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You’re right, yes the bright regions are typically hotter but more so are stronger in magnetic strength and represent areas where the internal magnetic field of the sun has popped outward of the sun’s surface resulting in these band-like structures which are actually just plasma moving in helical formation around the magnetic field lines (because plasma motion is dominated by magnetic forces) that reach out of and back into the sun’s surface.
What is magnetic about the sun? [The internal dynamo effect](https://en.wikipedia.org/wiki/Dynamo_theory) generated by very strong electrical currents in and around the core which then generate strong magnetic forces as a result. This can be studied more by looking at Maxwell’s equations if necessary.
This sun’s magnetic behavior goes in roughly 11 year cycles starting from a “solar minimum” or a period of almost no regions forming loops such as this, or if they do, they are very small, simple and typically at very high latitudes. Then, due to the fact that the sun is not a solid, but instead rotates at different rates, at different latitudes, begins to pull and twist magnetic field lines so that they become twisted and very complicated over time. This results in more regions, more often, and much closer to the equator. Currently we’re at our solar max (or what is currently predicted as a possible double peaked max and we are going into the second peak) so the year before was considered our first maximum.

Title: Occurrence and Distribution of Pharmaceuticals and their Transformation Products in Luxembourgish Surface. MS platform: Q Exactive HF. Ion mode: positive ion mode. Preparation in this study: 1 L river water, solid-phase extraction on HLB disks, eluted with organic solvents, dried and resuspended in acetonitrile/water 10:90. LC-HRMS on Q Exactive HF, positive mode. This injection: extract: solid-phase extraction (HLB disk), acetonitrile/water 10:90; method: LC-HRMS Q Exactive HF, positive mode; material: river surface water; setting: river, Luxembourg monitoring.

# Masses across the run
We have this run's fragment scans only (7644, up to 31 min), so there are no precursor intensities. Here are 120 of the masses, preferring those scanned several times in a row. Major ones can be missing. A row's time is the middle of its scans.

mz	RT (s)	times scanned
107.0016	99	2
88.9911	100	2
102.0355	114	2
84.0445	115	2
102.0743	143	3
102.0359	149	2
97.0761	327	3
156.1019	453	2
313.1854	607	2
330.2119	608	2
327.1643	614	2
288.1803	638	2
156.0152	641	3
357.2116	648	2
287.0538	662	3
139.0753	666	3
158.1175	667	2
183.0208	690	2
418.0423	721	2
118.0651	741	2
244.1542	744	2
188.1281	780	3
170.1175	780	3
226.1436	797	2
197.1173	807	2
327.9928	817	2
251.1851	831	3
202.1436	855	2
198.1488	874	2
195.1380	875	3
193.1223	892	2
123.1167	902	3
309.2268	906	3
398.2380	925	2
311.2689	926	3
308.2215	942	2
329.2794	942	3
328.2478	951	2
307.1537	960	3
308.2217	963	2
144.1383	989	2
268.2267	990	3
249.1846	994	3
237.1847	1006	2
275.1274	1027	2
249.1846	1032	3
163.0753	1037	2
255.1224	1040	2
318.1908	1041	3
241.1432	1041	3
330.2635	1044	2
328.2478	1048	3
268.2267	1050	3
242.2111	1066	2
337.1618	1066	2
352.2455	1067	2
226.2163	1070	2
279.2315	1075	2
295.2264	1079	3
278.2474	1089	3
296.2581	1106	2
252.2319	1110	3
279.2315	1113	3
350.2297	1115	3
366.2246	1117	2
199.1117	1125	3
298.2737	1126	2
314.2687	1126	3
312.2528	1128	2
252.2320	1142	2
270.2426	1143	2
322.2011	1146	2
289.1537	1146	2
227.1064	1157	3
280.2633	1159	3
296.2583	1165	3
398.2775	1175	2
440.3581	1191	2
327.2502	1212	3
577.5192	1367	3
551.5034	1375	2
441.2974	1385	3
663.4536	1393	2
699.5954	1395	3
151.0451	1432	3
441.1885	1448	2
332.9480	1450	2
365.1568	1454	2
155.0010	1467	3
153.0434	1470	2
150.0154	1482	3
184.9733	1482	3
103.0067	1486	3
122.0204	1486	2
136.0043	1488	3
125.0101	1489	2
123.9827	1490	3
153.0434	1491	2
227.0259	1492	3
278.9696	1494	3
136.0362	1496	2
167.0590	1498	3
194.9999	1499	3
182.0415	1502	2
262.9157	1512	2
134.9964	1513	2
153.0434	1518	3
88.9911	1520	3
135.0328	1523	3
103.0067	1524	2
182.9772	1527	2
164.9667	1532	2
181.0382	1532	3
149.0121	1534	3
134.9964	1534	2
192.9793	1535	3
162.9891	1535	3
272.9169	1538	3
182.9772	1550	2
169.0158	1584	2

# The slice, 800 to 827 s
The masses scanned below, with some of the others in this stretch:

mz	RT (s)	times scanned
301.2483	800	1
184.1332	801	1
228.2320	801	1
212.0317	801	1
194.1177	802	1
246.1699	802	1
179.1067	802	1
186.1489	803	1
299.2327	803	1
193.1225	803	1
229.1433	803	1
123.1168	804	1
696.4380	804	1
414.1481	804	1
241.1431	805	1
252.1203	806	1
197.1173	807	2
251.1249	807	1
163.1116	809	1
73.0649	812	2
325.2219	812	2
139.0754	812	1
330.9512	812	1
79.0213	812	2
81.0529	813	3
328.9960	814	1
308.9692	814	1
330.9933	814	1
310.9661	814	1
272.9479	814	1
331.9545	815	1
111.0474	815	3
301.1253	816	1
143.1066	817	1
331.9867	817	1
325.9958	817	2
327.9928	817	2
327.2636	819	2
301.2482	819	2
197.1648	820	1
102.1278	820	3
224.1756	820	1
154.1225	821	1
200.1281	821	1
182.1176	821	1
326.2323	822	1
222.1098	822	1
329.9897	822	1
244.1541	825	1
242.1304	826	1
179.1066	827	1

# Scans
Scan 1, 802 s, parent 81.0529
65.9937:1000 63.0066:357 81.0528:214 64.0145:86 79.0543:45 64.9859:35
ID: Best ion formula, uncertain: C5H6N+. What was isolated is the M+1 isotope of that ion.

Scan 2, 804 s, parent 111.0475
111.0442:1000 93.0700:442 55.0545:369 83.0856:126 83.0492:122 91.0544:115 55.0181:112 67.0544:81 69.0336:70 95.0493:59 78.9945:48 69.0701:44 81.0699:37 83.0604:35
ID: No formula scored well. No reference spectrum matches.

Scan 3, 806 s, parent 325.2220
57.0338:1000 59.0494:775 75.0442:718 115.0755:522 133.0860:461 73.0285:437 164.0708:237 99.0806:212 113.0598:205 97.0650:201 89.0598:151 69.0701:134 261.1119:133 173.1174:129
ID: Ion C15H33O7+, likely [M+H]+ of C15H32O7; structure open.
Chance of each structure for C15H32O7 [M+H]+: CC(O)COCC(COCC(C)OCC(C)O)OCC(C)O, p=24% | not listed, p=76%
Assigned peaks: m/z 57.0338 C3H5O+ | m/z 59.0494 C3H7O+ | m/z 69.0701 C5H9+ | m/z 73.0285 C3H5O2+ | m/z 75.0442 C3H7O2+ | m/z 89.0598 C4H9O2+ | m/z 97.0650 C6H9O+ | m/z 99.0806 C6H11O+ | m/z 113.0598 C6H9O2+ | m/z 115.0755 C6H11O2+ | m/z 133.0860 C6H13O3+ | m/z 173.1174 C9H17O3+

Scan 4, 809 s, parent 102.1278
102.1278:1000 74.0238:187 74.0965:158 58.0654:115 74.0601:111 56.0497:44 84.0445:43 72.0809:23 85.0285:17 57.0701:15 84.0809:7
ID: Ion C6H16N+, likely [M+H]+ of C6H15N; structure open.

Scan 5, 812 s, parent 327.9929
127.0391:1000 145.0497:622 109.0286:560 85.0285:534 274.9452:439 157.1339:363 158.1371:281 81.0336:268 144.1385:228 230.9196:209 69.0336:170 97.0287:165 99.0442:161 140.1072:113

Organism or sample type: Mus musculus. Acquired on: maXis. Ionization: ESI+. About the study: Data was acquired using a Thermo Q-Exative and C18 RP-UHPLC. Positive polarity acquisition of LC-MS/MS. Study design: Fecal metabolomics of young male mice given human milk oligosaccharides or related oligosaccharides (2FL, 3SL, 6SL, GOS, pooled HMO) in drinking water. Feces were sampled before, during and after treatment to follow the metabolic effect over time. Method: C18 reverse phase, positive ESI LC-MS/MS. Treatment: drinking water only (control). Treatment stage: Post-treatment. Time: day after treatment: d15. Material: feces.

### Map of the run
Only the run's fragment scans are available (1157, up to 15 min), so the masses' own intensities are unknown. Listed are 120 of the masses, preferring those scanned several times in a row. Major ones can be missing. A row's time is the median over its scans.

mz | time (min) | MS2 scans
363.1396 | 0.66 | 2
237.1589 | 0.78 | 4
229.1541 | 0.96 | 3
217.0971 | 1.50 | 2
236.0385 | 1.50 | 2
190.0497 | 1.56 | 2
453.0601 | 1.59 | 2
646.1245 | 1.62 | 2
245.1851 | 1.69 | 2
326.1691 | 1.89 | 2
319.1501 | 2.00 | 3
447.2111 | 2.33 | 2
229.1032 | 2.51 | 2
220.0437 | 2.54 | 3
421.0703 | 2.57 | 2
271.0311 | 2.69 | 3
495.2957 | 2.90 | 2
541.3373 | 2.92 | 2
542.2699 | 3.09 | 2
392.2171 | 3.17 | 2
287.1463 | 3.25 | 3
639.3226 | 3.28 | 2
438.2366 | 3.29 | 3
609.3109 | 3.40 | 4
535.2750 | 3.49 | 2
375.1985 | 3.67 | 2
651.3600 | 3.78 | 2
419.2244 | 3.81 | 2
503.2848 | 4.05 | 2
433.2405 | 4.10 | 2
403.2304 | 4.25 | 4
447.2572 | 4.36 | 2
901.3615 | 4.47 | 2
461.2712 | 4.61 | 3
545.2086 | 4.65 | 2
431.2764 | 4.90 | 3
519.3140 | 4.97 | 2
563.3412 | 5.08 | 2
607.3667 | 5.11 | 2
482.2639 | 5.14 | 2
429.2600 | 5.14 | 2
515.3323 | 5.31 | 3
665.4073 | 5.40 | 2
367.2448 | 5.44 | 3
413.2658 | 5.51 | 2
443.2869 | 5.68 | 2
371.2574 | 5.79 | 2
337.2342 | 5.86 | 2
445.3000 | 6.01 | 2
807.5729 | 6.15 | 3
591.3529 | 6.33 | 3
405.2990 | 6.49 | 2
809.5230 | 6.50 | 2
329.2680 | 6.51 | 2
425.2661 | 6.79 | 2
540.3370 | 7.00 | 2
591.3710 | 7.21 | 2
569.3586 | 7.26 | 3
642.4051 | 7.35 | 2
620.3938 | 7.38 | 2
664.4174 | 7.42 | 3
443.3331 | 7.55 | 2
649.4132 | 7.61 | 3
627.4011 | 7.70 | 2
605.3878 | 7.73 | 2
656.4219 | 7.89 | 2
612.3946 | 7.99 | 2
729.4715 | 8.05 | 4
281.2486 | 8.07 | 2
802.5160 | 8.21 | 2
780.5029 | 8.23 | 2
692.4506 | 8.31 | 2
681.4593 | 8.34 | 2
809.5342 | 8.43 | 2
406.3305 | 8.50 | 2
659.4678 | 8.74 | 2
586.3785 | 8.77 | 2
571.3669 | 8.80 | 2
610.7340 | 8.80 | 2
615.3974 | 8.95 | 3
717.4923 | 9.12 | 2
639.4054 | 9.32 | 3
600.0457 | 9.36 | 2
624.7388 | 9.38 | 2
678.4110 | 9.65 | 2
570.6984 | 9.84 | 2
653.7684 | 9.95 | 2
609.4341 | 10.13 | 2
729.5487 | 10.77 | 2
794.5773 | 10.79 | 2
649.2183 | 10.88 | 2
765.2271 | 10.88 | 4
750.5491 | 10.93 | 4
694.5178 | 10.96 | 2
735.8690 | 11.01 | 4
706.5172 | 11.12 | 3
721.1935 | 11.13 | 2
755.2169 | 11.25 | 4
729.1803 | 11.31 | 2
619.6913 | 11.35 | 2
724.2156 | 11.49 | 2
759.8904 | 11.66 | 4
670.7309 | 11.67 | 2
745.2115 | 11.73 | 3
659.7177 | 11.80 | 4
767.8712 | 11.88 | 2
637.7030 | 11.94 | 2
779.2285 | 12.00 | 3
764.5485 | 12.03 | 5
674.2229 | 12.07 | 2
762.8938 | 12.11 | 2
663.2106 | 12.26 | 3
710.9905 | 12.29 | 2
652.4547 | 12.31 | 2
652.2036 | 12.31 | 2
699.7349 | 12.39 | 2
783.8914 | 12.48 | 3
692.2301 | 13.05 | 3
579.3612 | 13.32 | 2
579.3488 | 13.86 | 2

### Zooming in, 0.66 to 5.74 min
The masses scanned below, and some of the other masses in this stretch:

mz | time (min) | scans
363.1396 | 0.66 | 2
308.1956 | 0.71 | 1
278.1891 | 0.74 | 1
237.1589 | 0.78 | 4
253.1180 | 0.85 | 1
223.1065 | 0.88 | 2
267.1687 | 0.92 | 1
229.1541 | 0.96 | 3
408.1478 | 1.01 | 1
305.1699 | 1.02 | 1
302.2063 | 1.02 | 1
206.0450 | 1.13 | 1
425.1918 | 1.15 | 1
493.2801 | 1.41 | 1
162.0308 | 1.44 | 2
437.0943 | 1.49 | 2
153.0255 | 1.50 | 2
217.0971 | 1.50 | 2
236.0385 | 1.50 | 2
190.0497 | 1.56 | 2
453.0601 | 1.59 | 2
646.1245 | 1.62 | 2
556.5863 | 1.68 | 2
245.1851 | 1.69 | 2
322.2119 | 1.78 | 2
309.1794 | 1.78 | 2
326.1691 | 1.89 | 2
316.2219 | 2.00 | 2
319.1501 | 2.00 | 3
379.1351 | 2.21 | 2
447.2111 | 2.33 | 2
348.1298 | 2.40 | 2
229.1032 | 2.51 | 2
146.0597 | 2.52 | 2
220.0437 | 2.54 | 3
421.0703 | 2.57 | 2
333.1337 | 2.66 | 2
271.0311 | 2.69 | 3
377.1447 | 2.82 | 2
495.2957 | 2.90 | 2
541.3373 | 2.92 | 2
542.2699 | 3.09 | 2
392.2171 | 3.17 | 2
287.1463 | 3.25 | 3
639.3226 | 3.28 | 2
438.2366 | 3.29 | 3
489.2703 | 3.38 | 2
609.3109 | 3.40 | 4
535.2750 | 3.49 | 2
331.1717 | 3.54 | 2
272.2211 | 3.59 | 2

That is why there are so many bright regions around the equator.
There are a little more complications than this, such as why magnetic field lines get twisted because of the differential rotation of the sun, and the distribution of that magnetic “flux” as we call it from solar minimum to solar max, but that is, for the most part, the gist.
Source: 4th year Astro-physics major specializing in Heliophysics.